A controversial proposal from the Small Business Administration has upset members of Congress because of its limited scope.
The Senate may stop a controversial proposal from the Small Business Administration that would limit the type of set-aside contracts given to women-owned small businesses.
A 40-word provision in the Senate’s version of the fiscal 2009 Financial Services and General Government Appropriations Act (S. 3260) would block the proposed rule. The rule would allow agencies to set aside some contracts for women-owned small businesses, but the proposal would only allow the set-asides in four select industries, such as kitchen cabinet manufacturers.
The bill would prohibit the "Small Business Administration from implementing a proposed rule that would limit the use of sole-source contracts for women-owned small businesses to only four industries,” the Senate Appropriations Committee wrote in a report on the legislation. The committee approved the bill July 10. The House Appropriations Committee has approved its version of the legislation, but specific provisions have not been made public.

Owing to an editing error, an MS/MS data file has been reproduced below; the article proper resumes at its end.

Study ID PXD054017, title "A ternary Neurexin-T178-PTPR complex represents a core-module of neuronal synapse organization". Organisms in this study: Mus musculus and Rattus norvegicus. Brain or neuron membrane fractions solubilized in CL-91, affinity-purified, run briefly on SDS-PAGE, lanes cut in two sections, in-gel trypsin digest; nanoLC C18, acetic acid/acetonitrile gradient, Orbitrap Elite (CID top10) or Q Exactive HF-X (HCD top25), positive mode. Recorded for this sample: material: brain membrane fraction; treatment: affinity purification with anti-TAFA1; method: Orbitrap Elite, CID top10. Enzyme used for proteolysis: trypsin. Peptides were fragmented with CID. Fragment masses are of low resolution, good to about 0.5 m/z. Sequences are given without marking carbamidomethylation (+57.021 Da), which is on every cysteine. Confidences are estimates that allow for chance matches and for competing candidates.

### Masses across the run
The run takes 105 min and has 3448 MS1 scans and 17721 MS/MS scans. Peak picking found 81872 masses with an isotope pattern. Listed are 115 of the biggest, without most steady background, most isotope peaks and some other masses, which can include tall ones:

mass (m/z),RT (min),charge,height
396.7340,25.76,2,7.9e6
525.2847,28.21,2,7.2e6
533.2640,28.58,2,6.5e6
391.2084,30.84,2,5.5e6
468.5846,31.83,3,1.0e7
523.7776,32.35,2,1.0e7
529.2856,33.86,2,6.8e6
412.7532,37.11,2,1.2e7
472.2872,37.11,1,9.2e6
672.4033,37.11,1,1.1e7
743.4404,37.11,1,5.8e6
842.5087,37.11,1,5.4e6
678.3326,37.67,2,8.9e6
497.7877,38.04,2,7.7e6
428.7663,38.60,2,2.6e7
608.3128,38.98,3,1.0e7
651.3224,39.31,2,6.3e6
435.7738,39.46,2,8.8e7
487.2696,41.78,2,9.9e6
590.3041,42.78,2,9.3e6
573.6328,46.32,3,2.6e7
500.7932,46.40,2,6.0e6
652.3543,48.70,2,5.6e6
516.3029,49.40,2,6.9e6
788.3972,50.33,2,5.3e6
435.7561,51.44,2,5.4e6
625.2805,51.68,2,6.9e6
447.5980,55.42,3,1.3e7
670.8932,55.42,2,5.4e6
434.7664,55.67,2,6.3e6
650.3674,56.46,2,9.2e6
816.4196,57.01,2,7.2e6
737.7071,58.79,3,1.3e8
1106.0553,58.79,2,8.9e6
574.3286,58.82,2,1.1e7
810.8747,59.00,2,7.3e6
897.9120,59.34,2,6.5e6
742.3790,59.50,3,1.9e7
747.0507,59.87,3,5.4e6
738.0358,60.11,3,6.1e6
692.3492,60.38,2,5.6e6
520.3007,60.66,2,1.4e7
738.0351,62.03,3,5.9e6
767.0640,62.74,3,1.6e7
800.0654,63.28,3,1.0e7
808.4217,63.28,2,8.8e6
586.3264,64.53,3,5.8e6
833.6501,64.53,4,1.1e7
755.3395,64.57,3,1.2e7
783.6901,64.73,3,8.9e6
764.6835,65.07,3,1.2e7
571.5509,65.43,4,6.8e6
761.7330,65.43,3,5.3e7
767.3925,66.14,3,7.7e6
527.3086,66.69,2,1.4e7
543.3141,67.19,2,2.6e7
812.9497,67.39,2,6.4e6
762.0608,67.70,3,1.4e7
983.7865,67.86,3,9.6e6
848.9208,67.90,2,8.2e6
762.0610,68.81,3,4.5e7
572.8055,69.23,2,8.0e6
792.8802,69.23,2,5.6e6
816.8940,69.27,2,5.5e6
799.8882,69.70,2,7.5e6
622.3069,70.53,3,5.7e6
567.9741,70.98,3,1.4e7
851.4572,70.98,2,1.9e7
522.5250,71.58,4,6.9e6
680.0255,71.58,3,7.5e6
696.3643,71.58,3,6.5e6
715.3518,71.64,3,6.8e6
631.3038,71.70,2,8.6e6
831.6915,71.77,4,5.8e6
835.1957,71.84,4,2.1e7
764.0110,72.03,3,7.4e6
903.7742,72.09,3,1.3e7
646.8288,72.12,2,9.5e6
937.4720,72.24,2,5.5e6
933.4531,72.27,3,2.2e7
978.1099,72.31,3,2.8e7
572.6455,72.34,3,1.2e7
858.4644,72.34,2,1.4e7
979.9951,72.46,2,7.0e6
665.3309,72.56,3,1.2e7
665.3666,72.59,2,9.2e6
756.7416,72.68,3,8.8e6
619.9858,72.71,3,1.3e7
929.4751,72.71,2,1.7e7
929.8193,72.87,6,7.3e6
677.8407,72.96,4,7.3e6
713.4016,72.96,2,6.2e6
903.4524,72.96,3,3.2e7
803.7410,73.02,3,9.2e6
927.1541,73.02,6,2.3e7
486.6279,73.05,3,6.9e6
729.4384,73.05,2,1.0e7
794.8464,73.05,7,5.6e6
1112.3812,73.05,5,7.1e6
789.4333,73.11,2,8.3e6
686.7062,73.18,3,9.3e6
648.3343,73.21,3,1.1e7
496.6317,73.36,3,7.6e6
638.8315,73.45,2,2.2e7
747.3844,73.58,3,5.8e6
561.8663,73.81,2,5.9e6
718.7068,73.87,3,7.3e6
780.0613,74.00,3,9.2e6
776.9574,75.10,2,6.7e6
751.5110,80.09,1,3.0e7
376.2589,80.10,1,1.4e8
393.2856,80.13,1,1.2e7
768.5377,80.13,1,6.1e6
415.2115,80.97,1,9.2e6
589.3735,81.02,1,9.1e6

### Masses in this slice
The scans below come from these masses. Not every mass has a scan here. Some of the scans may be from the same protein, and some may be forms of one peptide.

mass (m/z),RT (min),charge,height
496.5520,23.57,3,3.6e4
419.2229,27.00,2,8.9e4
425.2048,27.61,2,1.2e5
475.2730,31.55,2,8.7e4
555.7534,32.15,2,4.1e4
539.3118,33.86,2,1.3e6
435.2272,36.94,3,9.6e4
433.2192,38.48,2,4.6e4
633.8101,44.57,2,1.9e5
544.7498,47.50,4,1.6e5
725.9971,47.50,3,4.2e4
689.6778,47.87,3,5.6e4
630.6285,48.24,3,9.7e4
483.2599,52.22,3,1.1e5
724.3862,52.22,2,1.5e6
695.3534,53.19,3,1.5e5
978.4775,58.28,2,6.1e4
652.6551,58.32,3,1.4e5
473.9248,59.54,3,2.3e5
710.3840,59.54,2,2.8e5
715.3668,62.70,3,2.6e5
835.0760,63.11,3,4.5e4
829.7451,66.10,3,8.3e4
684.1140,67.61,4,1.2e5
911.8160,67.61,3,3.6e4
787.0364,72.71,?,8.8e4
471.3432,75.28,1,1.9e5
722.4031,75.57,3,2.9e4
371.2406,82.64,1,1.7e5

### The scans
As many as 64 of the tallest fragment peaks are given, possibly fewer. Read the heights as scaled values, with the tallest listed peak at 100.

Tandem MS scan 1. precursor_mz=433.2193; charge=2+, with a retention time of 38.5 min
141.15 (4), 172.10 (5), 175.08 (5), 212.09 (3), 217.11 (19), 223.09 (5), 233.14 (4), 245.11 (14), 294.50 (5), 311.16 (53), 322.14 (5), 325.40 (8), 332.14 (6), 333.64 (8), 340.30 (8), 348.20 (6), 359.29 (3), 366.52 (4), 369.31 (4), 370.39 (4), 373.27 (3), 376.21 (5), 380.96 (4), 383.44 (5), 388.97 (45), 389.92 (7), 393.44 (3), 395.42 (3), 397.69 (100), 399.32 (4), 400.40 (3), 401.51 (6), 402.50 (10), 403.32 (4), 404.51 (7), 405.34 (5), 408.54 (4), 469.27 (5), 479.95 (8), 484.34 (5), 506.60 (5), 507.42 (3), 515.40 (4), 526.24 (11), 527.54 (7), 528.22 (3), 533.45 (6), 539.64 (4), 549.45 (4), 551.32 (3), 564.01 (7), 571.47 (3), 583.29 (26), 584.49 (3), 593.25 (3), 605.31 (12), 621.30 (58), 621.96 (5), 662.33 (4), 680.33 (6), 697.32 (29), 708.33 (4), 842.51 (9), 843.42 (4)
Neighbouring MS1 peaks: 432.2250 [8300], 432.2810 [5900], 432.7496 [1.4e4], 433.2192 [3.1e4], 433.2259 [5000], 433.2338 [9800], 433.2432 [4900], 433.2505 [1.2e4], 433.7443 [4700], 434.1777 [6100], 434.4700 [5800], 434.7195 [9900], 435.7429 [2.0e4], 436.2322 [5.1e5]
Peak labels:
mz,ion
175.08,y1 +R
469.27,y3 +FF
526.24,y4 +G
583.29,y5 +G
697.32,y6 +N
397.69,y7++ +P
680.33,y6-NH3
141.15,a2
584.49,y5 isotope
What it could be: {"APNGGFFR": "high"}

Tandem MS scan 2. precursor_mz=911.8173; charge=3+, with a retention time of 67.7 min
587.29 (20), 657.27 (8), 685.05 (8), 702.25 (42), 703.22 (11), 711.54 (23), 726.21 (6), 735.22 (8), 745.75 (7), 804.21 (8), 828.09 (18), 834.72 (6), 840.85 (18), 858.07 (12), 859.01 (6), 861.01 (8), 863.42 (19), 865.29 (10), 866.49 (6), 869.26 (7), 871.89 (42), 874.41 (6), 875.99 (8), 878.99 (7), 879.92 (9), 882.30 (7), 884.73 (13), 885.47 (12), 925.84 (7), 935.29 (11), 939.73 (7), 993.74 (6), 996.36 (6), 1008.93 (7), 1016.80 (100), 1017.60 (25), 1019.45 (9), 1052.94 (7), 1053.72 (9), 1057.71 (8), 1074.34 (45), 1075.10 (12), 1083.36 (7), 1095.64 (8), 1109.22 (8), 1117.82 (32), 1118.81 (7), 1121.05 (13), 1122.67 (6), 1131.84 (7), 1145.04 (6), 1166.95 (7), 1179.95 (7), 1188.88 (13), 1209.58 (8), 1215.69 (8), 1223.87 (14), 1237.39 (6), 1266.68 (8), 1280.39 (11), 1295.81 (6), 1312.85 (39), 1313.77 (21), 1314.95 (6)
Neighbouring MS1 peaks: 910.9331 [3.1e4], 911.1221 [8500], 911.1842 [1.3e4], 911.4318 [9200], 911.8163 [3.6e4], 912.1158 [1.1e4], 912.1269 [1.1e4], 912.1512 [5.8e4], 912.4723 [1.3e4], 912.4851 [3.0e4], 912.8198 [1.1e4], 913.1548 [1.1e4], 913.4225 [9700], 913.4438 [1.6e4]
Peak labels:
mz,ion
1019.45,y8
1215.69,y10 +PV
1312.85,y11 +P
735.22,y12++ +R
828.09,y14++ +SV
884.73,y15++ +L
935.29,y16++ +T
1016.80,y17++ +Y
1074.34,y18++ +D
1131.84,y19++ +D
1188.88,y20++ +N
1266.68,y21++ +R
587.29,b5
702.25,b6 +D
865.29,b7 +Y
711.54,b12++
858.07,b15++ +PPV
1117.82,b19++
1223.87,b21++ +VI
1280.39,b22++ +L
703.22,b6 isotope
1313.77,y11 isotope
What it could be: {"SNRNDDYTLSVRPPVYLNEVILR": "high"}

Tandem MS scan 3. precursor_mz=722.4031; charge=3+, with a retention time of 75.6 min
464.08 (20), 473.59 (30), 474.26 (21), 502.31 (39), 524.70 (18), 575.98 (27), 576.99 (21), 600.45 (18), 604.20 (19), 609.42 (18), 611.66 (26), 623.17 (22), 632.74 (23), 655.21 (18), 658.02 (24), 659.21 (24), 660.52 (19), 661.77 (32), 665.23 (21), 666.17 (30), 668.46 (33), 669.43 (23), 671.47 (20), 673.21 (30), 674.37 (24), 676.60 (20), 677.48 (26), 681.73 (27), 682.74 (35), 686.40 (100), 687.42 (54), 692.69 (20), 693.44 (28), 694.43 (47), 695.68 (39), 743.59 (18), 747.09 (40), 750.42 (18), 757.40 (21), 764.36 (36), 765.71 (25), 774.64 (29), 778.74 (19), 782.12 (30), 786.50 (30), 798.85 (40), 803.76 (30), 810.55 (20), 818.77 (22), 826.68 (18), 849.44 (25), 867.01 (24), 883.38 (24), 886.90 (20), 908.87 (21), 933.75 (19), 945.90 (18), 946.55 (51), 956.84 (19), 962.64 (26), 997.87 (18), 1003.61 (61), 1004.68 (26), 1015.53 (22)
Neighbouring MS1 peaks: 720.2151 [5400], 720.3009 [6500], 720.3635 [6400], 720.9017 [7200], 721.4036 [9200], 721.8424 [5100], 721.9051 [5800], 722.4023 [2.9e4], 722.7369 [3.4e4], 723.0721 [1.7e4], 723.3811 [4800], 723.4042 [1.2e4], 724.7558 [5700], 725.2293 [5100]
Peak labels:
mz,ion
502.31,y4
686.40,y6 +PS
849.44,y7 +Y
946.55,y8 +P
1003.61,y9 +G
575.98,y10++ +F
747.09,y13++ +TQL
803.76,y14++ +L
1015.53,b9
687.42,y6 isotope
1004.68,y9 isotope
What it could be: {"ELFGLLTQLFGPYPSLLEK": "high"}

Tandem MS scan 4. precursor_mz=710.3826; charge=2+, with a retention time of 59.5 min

The Senate bill's language would allow for a women-owned business set-aside program but would strike the proposal the SBA published in the Federal Register on Dec. 27.
That proposal caused opposition among small-business advocates in Congress. Sen. John Kerry (D-Mass.), chairman of the Small Business and Entrepreneurship Committee, called SBA’s proposal “a slap in the face to women business owners.”
Former SBA administrator Steve Preston said the SBA used a methodology recommended by the Rand Corp., which studied the issue for the agency, and found the four industries where women were underrepresented: national security and international affairs; coating, engraving, heat treating and allied activities; household and institutional furniture and kitchen cabinet manufacturing; and motor vehicle dealers.
However, Rand identified other ways to measure the number of women business owners in federal contracting, which experts say would have revealed a broader range of industries where few women-owned businesses receive contracts.
Preston said the SBA decided to measure women's representation by the dollar value of contracts awarded to women-owned small businesses. The agency chose this approach because dollar amounts can easily be compared across agencies, programs and industries.
Currently, the SBA is reviewing comments on its proposal.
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